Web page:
In 2019, the Illinois Supreme Court issued a long awaited decision regarding what constitutes standing under the state’s Biometric Information Privacy Act (“BIPA”). In Rosenbach v. Six Flags, the Court held that an individual “need not allege some actual injury or adverse effect, beyond violation of his or her rights under the Act, in order to qualify as an ‘aggrieved’ person” entitled to relief. This private right of action has made plaintiffs eager to litigate and has presented various issues of first impression that the Illinois courts have agreed to consider and resolve in 2021.
The increase in litigation concerning BIPA claims has presented Illinois high courts with an opportunity to address nuanced issues within the state’s privacy statute and resolve them once and for all.
BIPA governs the collection and storage of biometric information (e.g., iris scan, fingerprint, voiceprint, face scan), and generally forbids a private entity from collecting and retaining this information without first obtaining informed consent. One issue Illinois courts are set to resolve in 2021 is whether employers who use biometric fingerprint data as a method of timekeeping violate the Act by retaining this information without first obtaining written consent. Workers from Popeyes filed a class action against the fast food chain alleging their employer collected and stored their fingerprints in an electronic database without their consent. The lead plaintiff, Latoya Roberts, claims that Popeyes never disclosed to employees that they were retaining this information and violated her privacy rights by doing so. A worker at Jet’s Pizza restaurant filed a separate class action on the same grounds, seeking statutory damages for the unauthorized data collection and use his employer committed by requiring employees to “clock in” with their fingerprints. Since biometric identifiers are unique to each individual, plaintiffs are especially concerned that the database could fall into the wrong hands resulting in identity theft or other unpermitted disclosure of their private information.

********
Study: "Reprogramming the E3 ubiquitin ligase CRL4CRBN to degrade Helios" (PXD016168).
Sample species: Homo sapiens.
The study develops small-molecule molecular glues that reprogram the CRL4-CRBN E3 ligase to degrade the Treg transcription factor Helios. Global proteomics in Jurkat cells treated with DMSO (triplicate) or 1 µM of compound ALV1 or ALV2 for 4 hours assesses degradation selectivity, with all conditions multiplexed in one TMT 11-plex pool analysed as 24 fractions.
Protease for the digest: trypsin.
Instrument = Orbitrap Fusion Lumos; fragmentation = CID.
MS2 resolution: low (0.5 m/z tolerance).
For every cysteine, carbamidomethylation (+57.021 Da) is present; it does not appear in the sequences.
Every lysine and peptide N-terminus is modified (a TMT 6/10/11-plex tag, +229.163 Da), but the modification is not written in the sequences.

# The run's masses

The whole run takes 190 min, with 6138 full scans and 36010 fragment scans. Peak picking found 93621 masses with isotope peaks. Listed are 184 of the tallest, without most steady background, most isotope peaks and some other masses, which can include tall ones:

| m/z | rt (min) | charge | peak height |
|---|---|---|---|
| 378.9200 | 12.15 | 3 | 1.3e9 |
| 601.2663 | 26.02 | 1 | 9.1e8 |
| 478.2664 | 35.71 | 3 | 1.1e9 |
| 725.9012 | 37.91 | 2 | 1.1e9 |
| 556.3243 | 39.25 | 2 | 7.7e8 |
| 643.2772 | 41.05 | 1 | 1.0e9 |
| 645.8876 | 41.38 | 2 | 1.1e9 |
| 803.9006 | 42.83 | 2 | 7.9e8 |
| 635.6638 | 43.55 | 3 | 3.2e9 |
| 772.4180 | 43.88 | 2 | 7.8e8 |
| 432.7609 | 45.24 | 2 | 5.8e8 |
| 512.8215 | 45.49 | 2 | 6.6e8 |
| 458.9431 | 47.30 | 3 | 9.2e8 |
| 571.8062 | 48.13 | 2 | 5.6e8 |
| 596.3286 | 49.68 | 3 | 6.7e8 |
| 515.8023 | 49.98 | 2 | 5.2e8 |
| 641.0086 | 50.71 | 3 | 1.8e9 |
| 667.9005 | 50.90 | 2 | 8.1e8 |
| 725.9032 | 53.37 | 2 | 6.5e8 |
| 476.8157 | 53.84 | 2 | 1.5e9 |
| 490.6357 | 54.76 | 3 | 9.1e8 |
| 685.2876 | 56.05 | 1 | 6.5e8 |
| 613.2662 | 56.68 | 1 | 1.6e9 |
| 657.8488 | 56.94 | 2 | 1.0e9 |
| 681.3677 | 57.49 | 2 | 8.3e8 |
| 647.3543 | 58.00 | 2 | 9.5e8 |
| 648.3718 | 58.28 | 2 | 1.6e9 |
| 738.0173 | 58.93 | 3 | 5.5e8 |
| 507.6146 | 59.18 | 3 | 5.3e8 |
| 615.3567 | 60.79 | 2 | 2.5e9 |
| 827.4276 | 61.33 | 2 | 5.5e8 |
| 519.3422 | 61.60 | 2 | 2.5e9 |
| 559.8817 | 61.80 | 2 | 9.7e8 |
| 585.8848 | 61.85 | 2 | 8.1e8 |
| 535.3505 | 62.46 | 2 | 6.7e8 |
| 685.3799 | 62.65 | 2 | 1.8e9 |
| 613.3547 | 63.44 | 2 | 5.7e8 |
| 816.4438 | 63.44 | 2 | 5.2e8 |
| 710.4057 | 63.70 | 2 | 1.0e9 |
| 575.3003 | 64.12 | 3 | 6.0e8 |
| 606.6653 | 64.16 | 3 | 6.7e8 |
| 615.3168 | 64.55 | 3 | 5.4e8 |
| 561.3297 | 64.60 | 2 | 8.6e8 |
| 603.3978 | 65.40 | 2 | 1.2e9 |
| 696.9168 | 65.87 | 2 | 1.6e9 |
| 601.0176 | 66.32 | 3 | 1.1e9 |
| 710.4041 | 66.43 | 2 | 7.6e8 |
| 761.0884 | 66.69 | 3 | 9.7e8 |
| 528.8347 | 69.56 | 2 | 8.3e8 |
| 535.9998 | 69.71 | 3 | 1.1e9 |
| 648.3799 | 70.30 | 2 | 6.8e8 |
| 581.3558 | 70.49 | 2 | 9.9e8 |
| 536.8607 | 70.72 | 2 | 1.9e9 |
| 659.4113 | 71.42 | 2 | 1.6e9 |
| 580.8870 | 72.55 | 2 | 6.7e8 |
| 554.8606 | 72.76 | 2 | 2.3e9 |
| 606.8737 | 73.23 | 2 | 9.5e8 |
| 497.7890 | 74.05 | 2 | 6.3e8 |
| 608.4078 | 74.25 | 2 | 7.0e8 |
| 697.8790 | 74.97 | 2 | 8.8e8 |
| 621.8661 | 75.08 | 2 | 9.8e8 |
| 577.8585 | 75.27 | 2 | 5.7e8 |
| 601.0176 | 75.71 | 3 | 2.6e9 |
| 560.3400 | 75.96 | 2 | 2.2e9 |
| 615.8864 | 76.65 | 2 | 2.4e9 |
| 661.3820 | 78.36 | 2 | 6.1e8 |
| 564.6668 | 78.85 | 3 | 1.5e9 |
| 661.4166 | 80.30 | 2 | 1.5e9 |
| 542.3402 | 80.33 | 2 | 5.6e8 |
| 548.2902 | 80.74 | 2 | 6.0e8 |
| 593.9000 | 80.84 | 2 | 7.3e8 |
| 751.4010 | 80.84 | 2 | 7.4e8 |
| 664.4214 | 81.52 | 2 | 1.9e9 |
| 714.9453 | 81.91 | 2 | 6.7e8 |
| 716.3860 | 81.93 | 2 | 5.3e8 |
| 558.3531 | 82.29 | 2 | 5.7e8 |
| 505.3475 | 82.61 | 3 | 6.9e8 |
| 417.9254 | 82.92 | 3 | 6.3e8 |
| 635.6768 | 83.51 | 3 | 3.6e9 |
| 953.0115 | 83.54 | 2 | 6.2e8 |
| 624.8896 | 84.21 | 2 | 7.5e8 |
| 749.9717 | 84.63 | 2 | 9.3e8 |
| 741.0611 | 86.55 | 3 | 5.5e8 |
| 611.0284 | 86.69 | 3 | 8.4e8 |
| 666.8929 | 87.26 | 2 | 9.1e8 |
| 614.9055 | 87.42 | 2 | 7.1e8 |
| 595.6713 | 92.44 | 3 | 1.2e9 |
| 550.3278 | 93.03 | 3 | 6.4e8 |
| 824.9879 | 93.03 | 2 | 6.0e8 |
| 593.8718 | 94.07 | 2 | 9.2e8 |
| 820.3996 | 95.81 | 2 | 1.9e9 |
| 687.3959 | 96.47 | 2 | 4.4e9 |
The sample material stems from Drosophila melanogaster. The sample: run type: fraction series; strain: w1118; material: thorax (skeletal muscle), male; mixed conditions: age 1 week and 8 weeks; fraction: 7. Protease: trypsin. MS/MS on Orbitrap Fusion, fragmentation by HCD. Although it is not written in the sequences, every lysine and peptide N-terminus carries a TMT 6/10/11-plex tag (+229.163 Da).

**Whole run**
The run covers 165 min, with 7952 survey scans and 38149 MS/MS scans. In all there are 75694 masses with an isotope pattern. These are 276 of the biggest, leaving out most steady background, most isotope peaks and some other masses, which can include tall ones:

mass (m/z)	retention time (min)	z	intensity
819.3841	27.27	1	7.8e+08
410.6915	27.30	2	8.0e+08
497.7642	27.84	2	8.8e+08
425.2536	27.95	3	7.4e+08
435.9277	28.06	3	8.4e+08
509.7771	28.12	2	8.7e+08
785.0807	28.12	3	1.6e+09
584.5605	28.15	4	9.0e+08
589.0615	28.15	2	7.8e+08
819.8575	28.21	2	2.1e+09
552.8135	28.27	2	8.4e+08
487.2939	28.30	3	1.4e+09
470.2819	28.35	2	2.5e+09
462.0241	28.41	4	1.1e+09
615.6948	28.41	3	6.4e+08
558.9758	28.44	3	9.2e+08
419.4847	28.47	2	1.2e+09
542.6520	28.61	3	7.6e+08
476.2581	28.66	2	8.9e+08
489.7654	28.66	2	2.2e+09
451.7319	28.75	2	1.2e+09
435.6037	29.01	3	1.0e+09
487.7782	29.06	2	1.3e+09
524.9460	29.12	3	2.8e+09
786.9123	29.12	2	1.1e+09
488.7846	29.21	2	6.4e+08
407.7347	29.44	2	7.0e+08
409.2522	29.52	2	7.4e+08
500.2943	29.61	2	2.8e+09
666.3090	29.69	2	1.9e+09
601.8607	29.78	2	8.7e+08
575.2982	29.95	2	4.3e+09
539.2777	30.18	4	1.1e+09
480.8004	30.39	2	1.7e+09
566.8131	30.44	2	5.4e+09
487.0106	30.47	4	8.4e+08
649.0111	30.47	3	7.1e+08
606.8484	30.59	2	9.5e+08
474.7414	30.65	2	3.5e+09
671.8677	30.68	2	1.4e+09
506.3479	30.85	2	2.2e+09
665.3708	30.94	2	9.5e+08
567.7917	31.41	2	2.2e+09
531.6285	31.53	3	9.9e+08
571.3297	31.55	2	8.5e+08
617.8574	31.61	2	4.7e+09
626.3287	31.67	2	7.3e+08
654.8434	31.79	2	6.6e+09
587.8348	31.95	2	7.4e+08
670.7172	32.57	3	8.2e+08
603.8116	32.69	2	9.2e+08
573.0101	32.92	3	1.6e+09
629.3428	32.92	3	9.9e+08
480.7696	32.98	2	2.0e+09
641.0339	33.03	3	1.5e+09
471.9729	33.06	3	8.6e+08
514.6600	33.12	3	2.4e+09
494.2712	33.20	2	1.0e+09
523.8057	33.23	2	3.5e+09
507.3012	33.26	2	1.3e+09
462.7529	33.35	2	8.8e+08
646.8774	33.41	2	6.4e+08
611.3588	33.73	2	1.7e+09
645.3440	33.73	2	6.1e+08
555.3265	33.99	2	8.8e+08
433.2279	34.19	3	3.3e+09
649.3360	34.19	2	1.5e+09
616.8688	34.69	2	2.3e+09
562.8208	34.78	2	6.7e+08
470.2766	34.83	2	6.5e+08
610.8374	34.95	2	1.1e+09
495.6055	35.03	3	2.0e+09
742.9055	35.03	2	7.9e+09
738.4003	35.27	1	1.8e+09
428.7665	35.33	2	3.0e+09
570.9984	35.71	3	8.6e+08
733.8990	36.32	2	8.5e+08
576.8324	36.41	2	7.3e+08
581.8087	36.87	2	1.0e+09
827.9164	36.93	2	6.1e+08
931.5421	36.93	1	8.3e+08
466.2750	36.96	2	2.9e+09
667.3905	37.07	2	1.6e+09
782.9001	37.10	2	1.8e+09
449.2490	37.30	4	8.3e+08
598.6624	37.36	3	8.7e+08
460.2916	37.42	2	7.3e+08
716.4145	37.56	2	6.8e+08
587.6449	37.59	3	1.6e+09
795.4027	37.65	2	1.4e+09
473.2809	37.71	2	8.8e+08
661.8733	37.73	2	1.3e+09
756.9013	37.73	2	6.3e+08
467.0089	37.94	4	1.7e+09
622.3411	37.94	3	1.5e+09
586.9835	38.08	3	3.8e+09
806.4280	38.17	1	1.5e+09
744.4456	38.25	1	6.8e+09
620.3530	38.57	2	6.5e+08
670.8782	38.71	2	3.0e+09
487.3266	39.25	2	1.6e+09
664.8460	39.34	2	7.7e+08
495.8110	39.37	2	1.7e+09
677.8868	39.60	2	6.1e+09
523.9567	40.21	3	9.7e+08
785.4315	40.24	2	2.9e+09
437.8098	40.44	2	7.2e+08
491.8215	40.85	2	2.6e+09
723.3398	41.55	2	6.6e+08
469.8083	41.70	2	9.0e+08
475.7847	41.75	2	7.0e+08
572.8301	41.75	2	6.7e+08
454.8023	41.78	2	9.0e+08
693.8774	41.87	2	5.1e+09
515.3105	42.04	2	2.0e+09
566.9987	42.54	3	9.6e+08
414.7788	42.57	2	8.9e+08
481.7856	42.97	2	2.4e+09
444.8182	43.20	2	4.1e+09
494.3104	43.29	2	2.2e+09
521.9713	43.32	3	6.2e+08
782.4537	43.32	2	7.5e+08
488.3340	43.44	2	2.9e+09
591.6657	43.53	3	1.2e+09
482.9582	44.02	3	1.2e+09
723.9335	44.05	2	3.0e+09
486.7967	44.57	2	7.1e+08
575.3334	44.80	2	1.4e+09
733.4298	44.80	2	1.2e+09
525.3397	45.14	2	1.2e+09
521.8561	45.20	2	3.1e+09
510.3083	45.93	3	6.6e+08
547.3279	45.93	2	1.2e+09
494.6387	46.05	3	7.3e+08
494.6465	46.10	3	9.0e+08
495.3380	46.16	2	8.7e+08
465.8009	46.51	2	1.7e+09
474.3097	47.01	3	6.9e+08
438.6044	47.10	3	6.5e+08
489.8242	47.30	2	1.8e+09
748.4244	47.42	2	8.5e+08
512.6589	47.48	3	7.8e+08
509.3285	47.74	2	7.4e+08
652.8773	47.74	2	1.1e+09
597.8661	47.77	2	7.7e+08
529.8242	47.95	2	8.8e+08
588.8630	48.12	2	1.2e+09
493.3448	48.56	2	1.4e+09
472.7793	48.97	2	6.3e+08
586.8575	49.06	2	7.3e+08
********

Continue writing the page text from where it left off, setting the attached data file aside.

Another major issue set to be resolved by the Illinois courts in the upcoming year is whether accusations that a company violated someone’s biometric privacy rights could trigger an insurer’s duty to defend the company as the claims are resolved in court. West Bend Mutual Insurance Co (“West Bend”) is asking the Illinois Supreme Court to reverse two lower court decisions holding that the insurer had a duty to defend a tanning company in an underlying BIPA lawsuit. The lawsuit alleged that the tanning company violated BIPA by disclosing their customers’ fingerprint data to a third-party vendor without informed consent. Under the policy, West Bend was required to cover damages for personal injuries arising out of the “publication of material that violates a person’s right to privacy,” and argued that the allegations in the complaint didn’t fall under the type of injuries covered. The lower court held that disclosing customers’ fingerprints constituted “publication of material,” and as such, was covered by the insurance policy triggering West End’s duty to defend the tanning company against the underlying BIPA complaint. Due to the rise of litigation under BIPA, there are an increasing number of defendants who are now demanding coverage from their insurers for these lawsuits. A resolution of this issue will help policy holders determine whether they need to obtain additional coverage for BIPA lawsuits, or whether their insurers have a duty to defend them from lengthy and costly legal disputes. Finally, the Illinois Appellate Court is set to resolve the applicable statute of limitations window for BIPA claims. Plaintiffs of BIPA lawsuits have largely argued that it should be subject to the state’s inclusive five-year statute of limitations, which is typically applied to laws that don’t explicitly include a time limit. A trucking company, however, is asking the appellate court to subject BIPA claims to a one-year statute of limitations, which is the standard for claims rooted in the invasion of someone’s privacy. A decision in this case could have drastic impacts on an aggrieved party’s ability to file a BIPA lawsuit and recover damages.
The increase in litigation concerning BIPA claims has presented Illinois high courts with an opportunity to address nuanced issues within the state’s privacy statute and resolve them once and for all. The cases on the courts’ docket this upcoming year will provide guidance in unknown and contested areas of the law, and almost certainly will impact the way BIPA claims are litigated throughout the state. With privacy concerns increasing as of late, the decisions issued this year will be closely followed and highly anticipated.